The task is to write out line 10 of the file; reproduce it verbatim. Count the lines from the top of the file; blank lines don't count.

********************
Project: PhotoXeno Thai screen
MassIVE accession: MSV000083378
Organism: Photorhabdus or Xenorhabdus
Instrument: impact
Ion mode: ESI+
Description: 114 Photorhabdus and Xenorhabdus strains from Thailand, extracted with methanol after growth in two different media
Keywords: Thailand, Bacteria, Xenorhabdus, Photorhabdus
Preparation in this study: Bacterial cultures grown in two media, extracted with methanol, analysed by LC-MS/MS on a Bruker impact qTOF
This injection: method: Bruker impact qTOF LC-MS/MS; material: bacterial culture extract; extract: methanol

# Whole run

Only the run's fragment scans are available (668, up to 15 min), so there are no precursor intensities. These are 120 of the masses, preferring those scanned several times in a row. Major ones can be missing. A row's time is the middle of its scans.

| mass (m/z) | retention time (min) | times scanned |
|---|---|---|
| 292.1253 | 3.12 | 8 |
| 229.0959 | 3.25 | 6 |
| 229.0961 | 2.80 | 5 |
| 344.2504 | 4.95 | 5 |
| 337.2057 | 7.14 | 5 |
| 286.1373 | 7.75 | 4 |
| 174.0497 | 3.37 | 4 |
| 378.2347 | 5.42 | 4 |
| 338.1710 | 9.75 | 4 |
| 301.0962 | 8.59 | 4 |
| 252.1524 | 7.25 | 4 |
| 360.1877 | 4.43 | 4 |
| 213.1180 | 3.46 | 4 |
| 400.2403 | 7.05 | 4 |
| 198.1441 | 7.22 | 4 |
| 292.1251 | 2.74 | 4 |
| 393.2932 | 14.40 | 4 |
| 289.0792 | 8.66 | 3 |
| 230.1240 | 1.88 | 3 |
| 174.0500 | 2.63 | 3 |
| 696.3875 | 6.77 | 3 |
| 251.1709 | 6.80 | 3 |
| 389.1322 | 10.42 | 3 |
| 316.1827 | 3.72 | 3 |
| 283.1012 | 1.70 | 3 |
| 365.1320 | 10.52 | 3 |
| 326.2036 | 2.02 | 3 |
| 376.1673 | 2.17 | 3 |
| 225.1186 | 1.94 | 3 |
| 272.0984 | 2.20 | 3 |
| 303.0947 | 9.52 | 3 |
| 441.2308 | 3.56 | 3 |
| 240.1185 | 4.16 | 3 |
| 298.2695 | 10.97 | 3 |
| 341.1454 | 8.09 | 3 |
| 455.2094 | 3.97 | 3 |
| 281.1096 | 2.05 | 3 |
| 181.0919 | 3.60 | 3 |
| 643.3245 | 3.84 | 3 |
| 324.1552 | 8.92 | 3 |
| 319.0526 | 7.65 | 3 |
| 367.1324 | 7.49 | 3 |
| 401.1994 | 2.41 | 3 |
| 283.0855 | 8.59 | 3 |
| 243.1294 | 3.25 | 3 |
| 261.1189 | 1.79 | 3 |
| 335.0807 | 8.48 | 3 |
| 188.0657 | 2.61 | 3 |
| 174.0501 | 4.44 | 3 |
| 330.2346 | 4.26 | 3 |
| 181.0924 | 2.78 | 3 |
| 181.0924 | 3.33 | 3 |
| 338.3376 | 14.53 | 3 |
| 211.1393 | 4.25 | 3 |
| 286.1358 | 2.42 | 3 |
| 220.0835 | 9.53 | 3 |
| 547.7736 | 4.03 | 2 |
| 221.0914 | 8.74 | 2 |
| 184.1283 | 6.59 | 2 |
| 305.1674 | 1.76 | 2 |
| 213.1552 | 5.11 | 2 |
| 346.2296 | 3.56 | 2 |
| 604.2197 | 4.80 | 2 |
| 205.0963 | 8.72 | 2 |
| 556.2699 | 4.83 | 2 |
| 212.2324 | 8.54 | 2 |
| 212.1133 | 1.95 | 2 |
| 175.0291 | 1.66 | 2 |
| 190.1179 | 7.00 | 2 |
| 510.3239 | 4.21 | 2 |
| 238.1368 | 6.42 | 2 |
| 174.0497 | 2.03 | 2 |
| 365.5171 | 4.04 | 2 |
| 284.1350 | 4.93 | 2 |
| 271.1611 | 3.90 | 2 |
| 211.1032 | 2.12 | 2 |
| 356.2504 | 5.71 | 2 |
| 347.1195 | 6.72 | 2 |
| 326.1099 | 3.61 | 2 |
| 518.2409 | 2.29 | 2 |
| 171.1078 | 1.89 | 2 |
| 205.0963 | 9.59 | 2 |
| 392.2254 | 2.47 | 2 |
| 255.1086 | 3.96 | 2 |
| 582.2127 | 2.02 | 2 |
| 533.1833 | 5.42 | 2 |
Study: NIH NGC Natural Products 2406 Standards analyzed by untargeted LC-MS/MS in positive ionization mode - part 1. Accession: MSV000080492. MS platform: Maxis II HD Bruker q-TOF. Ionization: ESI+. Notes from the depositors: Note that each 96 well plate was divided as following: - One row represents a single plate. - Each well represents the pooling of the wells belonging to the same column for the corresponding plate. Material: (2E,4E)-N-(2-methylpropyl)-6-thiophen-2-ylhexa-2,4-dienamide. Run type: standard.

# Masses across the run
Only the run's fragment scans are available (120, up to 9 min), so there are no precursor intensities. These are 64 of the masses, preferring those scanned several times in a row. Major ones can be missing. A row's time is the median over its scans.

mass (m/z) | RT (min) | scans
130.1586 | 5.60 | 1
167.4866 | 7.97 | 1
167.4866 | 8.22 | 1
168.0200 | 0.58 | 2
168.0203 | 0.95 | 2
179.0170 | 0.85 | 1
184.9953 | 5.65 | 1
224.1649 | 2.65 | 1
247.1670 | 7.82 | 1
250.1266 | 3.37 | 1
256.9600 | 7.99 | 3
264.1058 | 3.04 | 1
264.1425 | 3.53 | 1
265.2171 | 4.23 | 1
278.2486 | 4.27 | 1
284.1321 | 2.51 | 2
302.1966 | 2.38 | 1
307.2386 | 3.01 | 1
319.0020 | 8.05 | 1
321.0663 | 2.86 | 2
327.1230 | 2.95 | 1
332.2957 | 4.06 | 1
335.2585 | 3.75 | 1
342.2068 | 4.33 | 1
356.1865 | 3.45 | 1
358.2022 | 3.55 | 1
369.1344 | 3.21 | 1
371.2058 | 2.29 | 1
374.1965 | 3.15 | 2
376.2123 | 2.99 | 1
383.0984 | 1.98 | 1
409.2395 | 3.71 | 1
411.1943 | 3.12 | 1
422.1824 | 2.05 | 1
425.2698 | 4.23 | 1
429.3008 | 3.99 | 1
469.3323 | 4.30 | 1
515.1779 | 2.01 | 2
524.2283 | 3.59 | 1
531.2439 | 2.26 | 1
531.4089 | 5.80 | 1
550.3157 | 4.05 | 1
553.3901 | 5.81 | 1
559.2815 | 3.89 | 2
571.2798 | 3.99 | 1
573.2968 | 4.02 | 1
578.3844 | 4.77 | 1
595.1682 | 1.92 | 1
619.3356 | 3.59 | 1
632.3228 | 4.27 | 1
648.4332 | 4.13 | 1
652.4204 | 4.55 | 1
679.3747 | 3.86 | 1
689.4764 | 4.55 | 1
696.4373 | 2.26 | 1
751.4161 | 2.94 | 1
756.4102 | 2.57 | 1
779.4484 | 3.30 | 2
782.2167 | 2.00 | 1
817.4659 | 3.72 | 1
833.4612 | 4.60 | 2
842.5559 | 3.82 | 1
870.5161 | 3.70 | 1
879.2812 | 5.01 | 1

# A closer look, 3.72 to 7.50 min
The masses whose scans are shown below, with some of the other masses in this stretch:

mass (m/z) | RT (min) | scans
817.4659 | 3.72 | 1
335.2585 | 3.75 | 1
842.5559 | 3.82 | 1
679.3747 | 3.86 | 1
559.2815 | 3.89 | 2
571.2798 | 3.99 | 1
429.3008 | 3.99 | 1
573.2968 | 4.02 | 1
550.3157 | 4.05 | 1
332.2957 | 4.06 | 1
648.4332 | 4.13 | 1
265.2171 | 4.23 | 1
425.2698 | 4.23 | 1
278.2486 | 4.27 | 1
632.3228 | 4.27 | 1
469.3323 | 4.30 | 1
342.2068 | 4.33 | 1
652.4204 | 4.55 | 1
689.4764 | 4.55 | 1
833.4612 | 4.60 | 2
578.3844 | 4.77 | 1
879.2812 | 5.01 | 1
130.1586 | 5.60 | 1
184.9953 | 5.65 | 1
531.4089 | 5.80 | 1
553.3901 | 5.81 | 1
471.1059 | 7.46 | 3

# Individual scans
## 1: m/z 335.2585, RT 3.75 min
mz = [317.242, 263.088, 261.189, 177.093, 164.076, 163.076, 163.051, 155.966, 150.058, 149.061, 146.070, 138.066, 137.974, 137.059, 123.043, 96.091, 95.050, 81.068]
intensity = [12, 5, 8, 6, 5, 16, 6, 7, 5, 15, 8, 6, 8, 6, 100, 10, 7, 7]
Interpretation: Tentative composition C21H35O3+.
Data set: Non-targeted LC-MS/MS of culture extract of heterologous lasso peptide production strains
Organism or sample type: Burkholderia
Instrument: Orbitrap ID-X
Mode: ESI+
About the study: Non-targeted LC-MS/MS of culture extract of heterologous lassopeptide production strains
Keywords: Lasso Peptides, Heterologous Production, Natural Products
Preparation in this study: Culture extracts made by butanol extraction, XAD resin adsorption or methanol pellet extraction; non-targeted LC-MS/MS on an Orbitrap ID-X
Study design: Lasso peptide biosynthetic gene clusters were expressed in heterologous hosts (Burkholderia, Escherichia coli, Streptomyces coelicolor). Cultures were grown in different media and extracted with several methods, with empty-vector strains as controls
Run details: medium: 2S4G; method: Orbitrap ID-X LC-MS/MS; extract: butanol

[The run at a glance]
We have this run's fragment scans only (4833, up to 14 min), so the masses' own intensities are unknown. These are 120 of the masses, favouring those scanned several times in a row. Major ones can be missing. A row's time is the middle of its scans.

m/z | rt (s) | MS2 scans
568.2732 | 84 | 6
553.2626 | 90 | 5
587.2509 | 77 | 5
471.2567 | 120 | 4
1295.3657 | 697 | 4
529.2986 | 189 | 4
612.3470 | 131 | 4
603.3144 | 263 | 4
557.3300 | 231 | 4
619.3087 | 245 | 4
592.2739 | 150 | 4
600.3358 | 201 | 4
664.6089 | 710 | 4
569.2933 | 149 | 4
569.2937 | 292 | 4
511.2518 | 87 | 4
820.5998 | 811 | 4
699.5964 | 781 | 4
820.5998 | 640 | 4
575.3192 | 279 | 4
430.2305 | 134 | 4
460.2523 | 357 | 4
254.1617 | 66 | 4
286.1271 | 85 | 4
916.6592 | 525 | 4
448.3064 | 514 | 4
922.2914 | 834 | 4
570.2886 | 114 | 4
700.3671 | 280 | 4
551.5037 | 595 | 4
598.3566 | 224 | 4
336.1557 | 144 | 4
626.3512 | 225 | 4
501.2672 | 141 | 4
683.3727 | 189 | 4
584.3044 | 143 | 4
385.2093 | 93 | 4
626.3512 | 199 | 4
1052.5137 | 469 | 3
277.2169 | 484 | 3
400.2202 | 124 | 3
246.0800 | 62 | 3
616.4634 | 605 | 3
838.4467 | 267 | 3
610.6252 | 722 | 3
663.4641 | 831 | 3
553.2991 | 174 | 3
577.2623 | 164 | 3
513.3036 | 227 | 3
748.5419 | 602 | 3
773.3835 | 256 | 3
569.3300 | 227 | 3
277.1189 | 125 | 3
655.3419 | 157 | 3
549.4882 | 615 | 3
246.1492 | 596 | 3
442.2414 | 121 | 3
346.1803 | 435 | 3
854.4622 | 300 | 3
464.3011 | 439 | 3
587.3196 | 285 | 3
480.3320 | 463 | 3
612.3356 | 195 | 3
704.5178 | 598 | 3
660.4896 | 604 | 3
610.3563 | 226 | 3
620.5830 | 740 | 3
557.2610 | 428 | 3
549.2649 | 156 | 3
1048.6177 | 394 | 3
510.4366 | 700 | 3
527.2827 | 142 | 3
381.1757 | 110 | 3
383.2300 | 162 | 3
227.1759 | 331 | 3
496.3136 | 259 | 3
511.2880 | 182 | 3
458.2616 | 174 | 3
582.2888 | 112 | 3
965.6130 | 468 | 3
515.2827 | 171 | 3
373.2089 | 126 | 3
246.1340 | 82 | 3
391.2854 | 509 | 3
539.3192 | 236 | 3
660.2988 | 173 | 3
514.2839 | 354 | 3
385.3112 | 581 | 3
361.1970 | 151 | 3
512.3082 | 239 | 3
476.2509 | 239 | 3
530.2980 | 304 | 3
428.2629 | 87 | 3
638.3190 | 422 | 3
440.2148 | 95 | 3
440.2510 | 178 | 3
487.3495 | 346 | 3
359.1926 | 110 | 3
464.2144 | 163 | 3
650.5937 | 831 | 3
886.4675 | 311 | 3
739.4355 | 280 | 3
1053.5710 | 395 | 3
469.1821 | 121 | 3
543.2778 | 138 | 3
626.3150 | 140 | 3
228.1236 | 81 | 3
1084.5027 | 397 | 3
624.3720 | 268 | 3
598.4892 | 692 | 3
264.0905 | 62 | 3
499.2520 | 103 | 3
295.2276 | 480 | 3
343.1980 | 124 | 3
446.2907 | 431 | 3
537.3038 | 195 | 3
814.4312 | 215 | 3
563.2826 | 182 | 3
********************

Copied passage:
# Whole run